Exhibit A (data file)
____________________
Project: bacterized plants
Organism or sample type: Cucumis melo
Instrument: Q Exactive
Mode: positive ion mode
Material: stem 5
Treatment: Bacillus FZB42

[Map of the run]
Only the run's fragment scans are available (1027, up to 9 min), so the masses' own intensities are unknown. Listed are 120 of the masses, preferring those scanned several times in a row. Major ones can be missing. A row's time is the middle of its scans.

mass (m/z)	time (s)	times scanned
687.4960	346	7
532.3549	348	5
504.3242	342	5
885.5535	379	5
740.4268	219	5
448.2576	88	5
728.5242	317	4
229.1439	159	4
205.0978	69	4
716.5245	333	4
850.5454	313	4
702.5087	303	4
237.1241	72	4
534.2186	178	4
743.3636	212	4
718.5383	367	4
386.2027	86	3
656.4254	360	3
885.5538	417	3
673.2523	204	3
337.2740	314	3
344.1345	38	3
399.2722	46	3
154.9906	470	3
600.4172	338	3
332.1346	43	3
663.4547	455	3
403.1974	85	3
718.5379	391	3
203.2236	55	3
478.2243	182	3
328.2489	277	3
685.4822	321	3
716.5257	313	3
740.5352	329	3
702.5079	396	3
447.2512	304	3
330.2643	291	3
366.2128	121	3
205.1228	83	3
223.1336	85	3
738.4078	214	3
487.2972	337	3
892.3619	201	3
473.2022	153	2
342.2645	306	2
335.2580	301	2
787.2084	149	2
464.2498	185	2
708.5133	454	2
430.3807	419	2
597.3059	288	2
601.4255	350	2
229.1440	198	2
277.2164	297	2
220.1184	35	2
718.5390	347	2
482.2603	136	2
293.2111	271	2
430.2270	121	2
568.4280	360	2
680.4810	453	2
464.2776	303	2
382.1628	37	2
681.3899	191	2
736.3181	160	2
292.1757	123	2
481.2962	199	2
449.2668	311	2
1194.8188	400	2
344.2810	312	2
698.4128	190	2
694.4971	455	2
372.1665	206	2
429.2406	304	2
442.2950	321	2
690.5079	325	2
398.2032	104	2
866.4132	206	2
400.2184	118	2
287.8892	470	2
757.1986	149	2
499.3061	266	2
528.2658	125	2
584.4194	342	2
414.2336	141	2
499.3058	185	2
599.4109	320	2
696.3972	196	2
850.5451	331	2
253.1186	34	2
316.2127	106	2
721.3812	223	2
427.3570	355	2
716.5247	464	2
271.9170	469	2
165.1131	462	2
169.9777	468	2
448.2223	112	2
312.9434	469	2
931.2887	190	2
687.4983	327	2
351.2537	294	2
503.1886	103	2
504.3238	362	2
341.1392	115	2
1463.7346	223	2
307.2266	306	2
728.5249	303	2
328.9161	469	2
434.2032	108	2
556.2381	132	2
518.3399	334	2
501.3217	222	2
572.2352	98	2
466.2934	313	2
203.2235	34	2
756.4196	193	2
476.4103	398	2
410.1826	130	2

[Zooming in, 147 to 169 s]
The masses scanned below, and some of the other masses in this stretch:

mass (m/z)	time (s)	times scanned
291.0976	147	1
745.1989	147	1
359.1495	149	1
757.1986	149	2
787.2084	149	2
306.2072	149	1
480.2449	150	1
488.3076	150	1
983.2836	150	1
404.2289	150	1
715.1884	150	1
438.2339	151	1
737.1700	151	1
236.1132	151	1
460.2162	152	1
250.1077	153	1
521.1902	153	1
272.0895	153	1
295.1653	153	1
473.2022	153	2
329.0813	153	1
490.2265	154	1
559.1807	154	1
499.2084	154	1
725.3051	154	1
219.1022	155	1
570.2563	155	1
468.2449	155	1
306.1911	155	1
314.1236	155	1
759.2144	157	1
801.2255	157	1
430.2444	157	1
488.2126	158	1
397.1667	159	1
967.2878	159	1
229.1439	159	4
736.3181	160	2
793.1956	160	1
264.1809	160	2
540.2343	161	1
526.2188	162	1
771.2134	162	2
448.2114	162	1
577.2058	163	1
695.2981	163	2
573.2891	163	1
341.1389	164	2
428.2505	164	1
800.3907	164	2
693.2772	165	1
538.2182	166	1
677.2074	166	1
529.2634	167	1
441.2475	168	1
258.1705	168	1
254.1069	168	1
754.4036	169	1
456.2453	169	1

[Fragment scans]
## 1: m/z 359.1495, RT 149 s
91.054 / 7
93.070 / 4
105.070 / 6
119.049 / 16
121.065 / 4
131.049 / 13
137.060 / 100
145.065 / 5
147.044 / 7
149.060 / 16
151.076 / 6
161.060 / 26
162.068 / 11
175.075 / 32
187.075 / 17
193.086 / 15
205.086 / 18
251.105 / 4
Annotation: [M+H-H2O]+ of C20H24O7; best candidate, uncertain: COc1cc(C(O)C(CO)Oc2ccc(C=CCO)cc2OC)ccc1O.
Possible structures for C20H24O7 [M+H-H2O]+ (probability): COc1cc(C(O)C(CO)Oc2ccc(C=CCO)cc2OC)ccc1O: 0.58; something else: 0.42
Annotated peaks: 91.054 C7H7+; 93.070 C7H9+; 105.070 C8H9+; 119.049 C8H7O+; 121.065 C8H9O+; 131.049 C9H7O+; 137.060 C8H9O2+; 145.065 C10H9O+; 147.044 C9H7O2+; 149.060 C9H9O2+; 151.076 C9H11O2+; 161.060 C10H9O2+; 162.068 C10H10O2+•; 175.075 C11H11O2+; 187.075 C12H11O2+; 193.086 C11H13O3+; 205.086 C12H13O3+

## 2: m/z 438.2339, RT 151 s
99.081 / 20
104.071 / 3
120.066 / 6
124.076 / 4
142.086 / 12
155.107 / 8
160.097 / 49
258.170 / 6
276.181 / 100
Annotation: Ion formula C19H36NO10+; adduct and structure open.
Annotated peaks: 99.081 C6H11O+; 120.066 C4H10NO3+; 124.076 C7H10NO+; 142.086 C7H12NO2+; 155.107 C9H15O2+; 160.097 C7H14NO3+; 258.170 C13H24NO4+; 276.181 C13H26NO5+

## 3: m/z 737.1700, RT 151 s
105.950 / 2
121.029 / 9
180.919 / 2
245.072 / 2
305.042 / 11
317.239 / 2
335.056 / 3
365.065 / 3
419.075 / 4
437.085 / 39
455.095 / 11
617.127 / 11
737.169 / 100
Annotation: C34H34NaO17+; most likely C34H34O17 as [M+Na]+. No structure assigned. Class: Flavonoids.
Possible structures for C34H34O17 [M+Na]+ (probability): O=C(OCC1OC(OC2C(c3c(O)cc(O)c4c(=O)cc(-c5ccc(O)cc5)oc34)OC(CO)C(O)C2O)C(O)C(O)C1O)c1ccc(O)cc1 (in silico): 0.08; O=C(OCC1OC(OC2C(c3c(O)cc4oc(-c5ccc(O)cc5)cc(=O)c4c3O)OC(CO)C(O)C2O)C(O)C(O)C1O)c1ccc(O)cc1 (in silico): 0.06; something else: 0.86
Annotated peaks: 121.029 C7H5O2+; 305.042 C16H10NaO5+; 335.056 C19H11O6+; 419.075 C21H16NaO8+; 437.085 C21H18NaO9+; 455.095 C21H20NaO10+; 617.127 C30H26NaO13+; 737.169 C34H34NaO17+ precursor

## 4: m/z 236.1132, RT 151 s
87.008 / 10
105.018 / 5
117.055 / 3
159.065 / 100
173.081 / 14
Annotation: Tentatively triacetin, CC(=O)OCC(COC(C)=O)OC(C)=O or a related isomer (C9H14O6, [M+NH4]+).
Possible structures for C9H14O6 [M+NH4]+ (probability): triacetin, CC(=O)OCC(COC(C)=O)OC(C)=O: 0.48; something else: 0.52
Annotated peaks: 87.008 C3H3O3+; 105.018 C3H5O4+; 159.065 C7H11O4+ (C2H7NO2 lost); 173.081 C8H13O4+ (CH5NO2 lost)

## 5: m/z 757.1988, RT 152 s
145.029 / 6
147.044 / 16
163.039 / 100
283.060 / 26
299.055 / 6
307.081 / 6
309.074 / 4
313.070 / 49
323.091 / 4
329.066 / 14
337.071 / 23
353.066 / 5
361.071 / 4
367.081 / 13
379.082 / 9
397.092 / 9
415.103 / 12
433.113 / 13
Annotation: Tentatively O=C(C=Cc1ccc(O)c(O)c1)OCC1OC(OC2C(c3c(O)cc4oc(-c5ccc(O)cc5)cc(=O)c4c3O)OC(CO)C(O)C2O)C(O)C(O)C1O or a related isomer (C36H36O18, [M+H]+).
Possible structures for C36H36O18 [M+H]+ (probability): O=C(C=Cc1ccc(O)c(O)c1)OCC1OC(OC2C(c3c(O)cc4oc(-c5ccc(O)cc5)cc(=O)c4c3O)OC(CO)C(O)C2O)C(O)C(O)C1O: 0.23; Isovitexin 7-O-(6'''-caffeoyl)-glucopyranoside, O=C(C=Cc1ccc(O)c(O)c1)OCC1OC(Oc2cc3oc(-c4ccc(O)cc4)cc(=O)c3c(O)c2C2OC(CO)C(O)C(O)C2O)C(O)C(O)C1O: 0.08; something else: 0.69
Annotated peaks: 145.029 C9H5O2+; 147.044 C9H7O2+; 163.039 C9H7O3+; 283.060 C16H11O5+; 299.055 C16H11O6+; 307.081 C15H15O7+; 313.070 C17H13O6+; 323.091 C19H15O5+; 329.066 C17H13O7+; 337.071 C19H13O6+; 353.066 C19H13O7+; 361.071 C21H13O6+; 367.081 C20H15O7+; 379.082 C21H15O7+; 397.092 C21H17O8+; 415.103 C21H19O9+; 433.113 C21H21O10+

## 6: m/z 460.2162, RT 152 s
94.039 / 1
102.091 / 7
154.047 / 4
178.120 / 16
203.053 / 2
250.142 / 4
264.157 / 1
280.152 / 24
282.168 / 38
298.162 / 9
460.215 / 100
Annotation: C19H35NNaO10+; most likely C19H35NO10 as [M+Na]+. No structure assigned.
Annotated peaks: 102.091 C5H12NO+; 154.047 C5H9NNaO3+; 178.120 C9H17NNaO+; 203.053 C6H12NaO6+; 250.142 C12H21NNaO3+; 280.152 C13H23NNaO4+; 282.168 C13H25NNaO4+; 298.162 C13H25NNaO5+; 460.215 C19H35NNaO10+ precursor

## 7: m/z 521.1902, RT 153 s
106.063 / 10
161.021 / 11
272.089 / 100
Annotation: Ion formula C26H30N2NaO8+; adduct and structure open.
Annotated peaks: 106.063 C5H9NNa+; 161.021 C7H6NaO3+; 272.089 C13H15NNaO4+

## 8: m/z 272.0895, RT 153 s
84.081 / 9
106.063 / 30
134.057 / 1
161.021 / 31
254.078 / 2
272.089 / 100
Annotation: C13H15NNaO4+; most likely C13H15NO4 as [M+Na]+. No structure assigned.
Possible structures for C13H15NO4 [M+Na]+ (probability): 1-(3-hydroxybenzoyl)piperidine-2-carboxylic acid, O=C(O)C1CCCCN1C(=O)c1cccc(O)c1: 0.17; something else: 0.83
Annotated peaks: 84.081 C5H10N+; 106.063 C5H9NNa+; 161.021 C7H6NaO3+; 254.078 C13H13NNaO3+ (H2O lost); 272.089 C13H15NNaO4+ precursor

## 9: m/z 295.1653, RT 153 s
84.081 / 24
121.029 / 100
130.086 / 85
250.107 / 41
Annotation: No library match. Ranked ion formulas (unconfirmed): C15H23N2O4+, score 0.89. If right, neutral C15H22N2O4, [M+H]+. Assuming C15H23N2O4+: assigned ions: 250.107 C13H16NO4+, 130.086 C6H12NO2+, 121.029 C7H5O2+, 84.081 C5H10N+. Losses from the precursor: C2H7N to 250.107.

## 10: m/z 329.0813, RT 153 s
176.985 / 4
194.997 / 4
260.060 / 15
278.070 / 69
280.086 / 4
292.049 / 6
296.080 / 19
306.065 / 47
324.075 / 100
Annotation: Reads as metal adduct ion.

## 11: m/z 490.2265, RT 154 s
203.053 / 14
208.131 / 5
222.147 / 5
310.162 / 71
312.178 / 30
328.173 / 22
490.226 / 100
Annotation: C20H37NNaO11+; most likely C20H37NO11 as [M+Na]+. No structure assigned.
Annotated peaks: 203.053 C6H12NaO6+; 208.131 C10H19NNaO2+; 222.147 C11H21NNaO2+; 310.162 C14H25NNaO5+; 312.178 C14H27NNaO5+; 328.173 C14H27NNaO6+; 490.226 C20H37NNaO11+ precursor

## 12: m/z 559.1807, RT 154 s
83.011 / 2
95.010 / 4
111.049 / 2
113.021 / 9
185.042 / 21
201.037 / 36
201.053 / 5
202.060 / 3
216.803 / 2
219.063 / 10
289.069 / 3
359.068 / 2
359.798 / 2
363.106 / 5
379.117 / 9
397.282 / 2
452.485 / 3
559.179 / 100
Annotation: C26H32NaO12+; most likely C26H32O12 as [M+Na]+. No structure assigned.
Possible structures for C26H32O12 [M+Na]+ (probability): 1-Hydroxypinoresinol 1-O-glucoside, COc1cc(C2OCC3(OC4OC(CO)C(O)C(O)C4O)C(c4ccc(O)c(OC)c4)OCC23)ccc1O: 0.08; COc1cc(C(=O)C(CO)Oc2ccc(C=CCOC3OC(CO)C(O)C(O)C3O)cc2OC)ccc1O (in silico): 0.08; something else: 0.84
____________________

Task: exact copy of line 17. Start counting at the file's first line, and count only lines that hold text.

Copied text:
229.1439	159	4